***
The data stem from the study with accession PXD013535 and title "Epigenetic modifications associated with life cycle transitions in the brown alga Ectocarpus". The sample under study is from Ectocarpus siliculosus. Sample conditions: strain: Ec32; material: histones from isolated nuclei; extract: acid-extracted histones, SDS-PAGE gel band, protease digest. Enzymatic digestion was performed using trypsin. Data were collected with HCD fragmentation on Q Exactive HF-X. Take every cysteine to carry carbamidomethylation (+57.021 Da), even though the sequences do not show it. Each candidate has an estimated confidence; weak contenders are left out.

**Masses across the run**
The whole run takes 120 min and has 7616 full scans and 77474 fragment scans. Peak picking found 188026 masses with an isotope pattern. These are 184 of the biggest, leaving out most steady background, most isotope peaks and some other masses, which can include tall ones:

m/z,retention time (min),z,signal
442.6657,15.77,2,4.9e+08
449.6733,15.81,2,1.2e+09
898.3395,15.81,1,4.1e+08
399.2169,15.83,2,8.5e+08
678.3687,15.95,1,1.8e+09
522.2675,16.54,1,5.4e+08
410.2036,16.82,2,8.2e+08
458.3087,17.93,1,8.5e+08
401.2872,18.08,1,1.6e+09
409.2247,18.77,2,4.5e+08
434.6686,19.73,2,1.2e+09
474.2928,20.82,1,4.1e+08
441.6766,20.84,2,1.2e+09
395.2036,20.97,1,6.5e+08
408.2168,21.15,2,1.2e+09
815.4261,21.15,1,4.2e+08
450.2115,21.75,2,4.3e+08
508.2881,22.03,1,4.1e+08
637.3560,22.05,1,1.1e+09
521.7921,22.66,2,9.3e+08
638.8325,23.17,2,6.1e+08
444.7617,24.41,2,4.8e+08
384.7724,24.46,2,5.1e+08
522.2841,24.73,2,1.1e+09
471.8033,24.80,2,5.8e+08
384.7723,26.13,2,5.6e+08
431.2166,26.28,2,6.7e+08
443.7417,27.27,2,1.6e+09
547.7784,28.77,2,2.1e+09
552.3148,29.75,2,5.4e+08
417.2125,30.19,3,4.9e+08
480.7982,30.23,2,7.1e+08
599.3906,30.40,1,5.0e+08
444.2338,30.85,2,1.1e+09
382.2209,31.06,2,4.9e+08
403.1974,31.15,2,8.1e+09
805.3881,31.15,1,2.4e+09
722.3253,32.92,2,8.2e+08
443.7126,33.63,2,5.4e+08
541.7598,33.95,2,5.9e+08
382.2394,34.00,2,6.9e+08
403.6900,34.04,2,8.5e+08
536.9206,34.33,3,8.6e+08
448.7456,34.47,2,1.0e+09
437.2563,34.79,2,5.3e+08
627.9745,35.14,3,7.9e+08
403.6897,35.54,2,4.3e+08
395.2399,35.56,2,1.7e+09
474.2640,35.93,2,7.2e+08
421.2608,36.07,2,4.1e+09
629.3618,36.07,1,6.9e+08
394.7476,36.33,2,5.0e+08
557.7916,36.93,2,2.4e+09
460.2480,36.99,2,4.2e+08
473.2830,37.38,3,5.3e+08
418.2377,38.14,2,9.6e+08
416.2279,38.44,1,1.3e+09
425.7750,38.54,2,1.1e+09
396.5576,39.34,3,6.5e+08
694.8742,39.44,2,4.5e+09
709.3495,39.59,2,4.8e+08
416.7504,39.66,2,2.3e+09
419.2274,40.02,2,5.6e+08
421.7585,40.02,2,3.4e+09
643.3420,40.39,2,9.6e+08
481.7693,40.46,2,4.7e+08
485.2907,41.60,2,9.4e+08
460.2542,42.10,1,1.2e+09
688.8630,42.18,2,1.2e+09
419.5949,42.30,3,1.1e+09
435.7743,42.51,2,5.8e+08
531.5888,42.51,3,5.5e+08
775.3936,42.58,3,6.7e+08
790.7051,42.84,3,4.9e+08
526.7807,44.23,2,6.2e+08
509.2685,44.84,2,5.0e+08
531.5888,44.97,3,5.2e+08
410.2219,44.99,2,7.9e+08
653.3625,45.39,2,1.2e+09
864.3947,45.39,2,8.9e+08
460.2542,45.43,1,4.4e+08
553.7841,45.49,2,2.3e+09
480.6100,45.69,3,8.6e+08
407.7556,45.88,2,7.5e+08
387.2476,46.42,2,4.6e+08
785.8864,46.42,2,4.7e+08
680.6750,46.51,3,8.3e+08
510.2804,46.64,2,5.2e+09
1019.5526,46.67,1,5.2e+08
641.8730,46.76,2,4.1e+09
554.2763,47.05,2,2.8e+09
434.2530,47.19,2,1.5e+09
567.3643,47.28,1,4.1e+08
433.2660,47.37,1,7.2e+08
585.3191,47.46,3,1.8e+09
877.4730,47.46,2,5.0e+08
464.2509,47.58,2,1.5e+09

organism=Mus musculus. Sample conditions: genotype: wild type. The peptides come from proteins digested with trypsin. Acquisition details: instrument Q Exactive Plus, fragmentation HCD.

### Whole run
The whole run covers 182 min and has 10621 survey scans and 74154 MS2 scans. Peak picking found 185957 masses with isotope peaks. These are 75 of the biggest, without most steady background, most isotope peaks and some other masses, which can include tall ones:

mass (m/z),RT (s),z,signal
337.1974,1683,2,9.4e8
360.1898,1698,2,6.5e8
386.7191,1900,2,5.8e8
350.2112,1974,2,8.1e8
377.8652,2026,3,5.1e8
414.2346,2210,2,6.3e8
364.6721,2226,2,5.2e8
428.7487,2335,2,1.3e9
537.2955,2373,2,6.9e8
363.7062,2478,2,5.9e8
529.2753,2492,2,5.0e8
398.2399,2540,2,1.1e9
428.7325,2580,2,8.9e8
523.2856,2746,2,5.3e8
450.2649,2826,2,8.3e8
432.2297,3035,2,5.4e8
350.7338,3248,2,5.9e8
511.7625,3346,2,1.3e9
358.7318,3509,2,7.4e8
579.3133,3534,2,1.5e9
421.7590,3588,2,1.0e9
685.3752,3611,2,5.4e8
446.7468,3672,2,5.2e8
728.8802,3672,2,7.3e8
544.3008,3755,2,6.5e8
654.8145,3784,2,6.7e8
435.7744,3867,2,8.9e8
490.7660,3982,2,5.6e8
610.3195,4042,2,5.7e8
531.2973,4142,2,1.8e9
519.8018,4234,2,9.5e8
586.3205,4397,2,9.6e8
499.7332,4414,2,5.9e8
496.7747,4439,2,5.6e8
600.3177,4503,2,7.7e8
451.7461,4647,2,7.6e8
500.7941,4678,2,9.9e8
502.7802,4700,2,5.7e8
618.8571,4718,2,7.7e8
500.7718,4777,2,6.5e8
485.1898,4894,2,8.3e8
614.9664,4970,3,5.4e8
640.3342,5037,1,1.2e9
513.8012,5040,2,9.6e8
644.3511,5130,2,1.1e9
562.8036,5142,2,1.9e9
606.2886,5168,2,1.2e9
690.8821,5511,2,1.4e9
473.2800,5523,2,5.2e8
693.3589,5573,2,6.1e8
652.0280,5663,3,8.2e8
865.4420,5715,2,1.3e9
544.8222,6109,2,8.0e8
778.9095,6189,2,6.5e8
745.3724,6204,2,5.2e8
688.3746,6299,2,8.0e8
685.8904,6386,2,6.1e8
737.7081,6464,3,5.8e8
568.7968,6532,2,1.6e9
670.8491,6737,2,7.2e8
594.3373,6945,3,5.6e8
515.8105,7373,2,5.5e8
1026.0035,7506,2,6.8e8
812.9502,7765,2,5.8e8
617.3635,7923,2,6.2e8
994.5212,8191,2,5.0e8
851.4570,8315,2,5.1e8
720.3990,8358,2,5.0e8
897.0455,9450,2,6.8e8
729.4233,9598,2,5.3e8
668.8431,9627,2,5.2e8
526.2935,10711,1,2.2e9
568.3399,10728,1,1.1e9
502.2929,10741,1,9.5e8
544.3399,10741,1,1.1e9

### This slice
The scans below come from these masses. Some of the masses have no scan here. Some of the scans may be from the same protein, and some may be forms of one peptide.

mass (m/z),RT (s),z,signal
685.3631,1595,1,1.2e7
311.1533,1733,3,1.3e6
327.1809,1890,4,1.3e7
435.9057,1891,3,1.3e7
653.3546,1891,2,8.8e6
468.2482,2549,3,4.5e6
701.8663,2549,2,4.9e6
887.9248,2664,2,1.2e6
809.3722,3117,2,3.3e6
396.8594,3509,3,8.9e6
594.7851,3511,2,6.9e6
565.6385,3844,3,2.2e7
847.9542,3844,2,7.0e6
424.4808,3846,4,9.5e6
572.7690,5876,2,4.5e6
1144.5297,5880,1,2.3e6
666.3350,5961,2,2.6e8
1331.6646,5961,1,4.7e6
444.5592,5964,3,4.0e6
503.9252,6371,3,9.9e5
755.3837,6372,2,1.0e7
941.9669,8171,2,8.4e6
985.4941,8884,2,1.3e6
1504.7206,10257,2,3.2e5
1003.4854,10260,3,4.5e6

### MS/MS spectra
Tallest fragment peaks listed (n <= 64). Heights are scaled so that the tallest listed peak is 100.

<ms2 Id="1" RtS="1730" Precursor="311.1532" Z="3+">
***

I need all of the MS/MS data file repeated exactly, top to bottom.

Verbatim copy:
The data stem from the study with accession PXD013535 and title "Epigenetic modifications associated with life cycle transitions in the brown alga Ectocarpus". The sample under study is from Ectocarpus siliculosus. Sample conditions: strain: Ec32; material: histones from isolated nuclei; extract: acid-extracted histones, SDS-PAGE gel band, protease digest. Enzymatic digestion was performed using trypsin. Data were collected with HCD fragmentation on Q Exactive HF-X. Take every cysteine to carry carbamidomethylation (+57.021 Da), even though the sequences do not show it. Each candidate has an estimated confidence; weak contenders are left out.

**Masses across the run**
The whole run takes 120 min and has 7616 full scans and 77474 fragment scans. Peak picking found 188026 masses with an isotope pattern. These are 184 of the biggest, leaving out most steady background, most isotope peaks and some other masses, which can include tall ones:

m/z,retention time (min),z,signal
442.6657,15.77,2,4.9e+08
449.6733,15.81,2,1.2e+09
898.3395,15.81,1,4.1e+08
399.2169,15.83,2,8.5e+08
678.3687,15.95,1,1.8e+09
522.2675,16.54,1,5.4e+08
410.2036,16.82,2,8.2e+08
458.3087,17.93,1,8.5e+08
401.2872,18.08,1,1.6e+09
409.2247,18.77,2,4.5e+08
434.6686,19.73,2,1.2e+09
474.2928,20.82,1,4.1e+08
441.6766,20.84,2,1.2e+09
395.2036,20.97,1,6.5e+08
408.2168,21.15,2,1.2e+09
815.4261,21.15,1,4.2e+08
450.2115,21.75,2,4.3e+08
508.2881,22.03,1,4.1e+08
637.3560,22.05,1,1.1e+09
521.7921,22.66,2,9.3e+08
638.8325,23.17,2,6.1e+08
444.7617,24.41,2,4.8e+08
384.7724,24.46,2,5.1e+08
522.2841,24.73,2,1.1e+09
471.8033,24.80,2,5.8e+08
384.7723,26.13,2,5.6e+08
431.2166,26.28,2,6.7e+08
443.7417,27.27,2,1.6e+09
547.7784,28.77,2,2.1e+09
552.3148,29.75,2,5.4e+08
417.2125,30.19,3,4.9e+08
480.7982,30.23,2,7.1e+08
599.3906,30.40,1,5.0e+08
444.2338,30.85,2,1.1e+09
382.2209,31.06,2,4.9e+08
403.1974,31.15,2,8.1e+09
805.3881,31.15,1,2.4e+09
722.3253,32.92,2,8.2e+08
443.7126,33.63,2,5.4e+08
541.7598,33.95,2,5.9e+08
382.2394,34.00,2,6.9e+08
403.6900,34.04,2,8.5e+08
536.9206,34.33,3,8.6e+08
448.7456,34.47,2,1.0e+09
437.2563,34.79,2,5.3e+08
627.9745,35.14,3,7.9e+08
403.6897,35.54,2,4.3e+08
395.2399,35.56,2,1.7e+09
474.2640,35.93,2,7.2e+08
421.2608,36.07,2,4.1e+09
629.3618,36.07,1,6.9e+08
394.7476,36.33,2,5.0e+08
557.7916,36.93,2,2.4e+09
460.2480,36.99,2,4.2e+08
473.2830,37.38,3,5.3e+08
418.2377,38.14,2,9.6e+08
416.2279,38.44,1,1.3e+09
425.7750,38.54,2,1.1e+09
396.5576,39.34,3,6.5e+08
694.8742,39.44,2,4.5e+09
709.3495,39.59,2,4.8e+08
416.7504,39.66,2,2.3e+09
419.2274,40.02,2,5.6e+08
421.7585,40.02,2,3.4e+09
643.3420,40.39,2,9.6e+08
481.7693,40.46,2,4.7e+08
485.2907,41.60,2,9.4e+08
460.2542,42.10,1,1.2e+09
688.8630,42.18,2,1.2e+09
419.5949,42.30,3,1.1e+09
435.7743,42.51,2,5.8e+08
531.5888,42.51,3,5.5e+08
775.3936,42.58,3,6.7e+08
790.7051,42.84,3,4.9e+08
526.7807,44.23,2,6.2e+08
509.2685,44.84,2,5.0e+08
531.5888,44.97,3,5.2e+08
410.2219,44.99,2,7.9e+08
653.3625,45.39,2,1.2e+09
864.3947,45.39,2,8.9e+08
460.2542,45.43,1,4.4e+08
553.7841,45.49,2,2.3e+09
480.6100,45.69,3,8.6e+08
407.7556,45.88,2,7.5e+08
387.2476,46.42,2,4.6e+08
785.8864,46.42,2,4.7e+08
680.6750,46.51,3,8.3e+08
510.2804,46.64,2,5.2e+09
1019.5526,46.67,1,5.2e+08
641.8730,46.76,2,4.1e+09
554.2763,47.05,2,2.8e+09
434.2530,47.19,2,1.5e+09
567.3643,47.28,1,4.1e+08
433.2660,47.37,1,7.2e+08
585.3191,47.46,3,1.8e+09
877.4730,47.46,2,5.0e+08
464.2509,47.58,2,1.5e+09

organism=Mus musculus. Sample conditions: genotype: wild type. The peptides come from proteins digested with trypsin. Acquisition details: instrument Q Exactive Plus, fragmentation HCD.

### Whole run
The whole run covers 182 min and has 10621 survey scans and 74154 MS2 scans. Peak picking found 185957 masses with isotope peaks. These are 75 of the biggest, without most steady background, most isotope peaks and some other masses, which can include tall ones:

mass (m/z),RT (s),z,signal
337.1974,1683,2,9.4e8
360.1898,1698,2,6.5e8
386.7191,1900,2,5.8e8
350.2112,1974,2,8.1e8
377.8652,2026,3,5.1e8
414.2346,2210,2,6.3e8
364.6721,2226,2,5.2e8
428.7487,2335,2,1.3e9
537.2955,2373,2,6.9e8
363.7062,2478,2,5.9e8
529.2753,2492,2,5.0e8
398.2399,2540,2,1.1e9
428.7325,2580,2,8.9e8
523.2856,2746,2,5.3e8
450.2649,2826,2,8.3e8
432.2297,3035,2,5.4e8
350.7338,3248,2,5.9e8
511.7625,3346,2,1.3e9
358.7318,3509,2,7.4e8
579.3133,3534,2,1.5e9
421.7590,3588,2,1.0e9
685.3752,3611,2,5.4e8
446.7468,3672,2,5.2e8
728.8802,3672,2,7.3e8
544.3008,3755,2,6.5e8
654.8145,3784,2,6.7e8
435.7744,3867,2,8.9e8
490.7660,3982,2,5.6e8
610.3195,4042,2,5.7e8
531.2973,4142,2,1.8e9
519.8018,4234,2,9.5e8
586.3205,4397,2,9.6e8
499.7332,4414,2,5.9e8
496.7747,4439,2,5.6e8
600.3177,4503,2,7.7e8
451.7461,4647,2,7.6e8
500.7941,4678,2,9.9e8
502.7802,4700,2,5.7e8
618.8571,4718,2,7.7e8
500.7718,4777,2,6.5e8
485.1898,4894,2,8.3e8
614.9664,4970,3,5.4e8
640.3342,5037,1,1.2e9
513.8012,5040,2,9.6e8
644.3511,5130,2,1.1e9
562.8036,5142,2,1.9e9
606.2886,5168,2,1.2e9
690.8821,5511,2,1.4e9
473.2800,5523,2,5.2e8
693.3589,5573,2,6.1e8
652.0280,5663,3,8.2e8
865.4420,5715,2,1.3e9
544.8222,6109,2,8.0e8
778.9095,6189,2,6.5e8
745.3724,6204,2,5.2e8
688.3746,6299,2,8.0e8
685.8904,6386,2,6.1e8
737.7081,6464,3,5.8e8
568.7968,6532,2,1.6e9
670.8491,6737,2,7.2e8
594.3373,6945,3,5.6e8
515.8105,7373,2,5.5e8
1026.0035,7506,2,6.8e8
812.9502,7765,2,5.8e8
617.3635,7923,2,6.2e8
994.5212,8191,2,5.0e8
851.4570,8315,2,5.1e8
720.3990,8358,2,5.0e8
897.0455,9450,2,6.8e8
729.4233,9598,2,5.3e8
668.8431,9627,2,5.2e8
526.2935,10711,1,2.2e9
568.3399,10728,1,1.1e9
502.2929,10741,1,9.5e8
544.3399,10741,1,1.1e9

### This slice
The scans below come from these masses. Some of the masses have no scan here. Some of the scans may be from the same protein, and some may be forms of one peptide.

mass (m/z),RT (s),z,signal
685.3631,1595,1,1.2e7
311.1533,1733,3,1.3e6
327.1809,1890,4,1.3e7
435.9057,1891,3,1.3e7
653.3546,1891,2,8.8e6
468.2482,2549,3,4.5e6
701.8663,2549,2,4.9e6
887.9248,2664,2,1.2e6
809.3722,3117,2,3.3e6
396.8594,3509,3,8.9e6
594.7851,3511,2,6.9e6
565.6385,3844,3,2.2e7
847.9542,3844,2,7.0e6
424.4808,3846,4,9.5e6
572.7690,5876,2,4.5e6
1144.5297,5880,1,2.3e6
666.3350,5961,2,2.6e8
1331.6646,5961,1,4.7e6
444.5592,5964,3,4.0e6
503.9252,6371,3,9.9e5
755.3837,6372,2,1.0e7
941.9669,8171,2,8.4e6
985.4941,8884,2,1.3e6
1504.7206,10257,2,3.2e5
1003.4854,10260,3,4.5e6

### MS/MS spectra
Tallest fragment peaks listed (n <= 64). Heights are scaled so that the tallest listed peak is 100.

<ms2 Id="1" RtS="1730" Precursor="311.1532" Z="3+">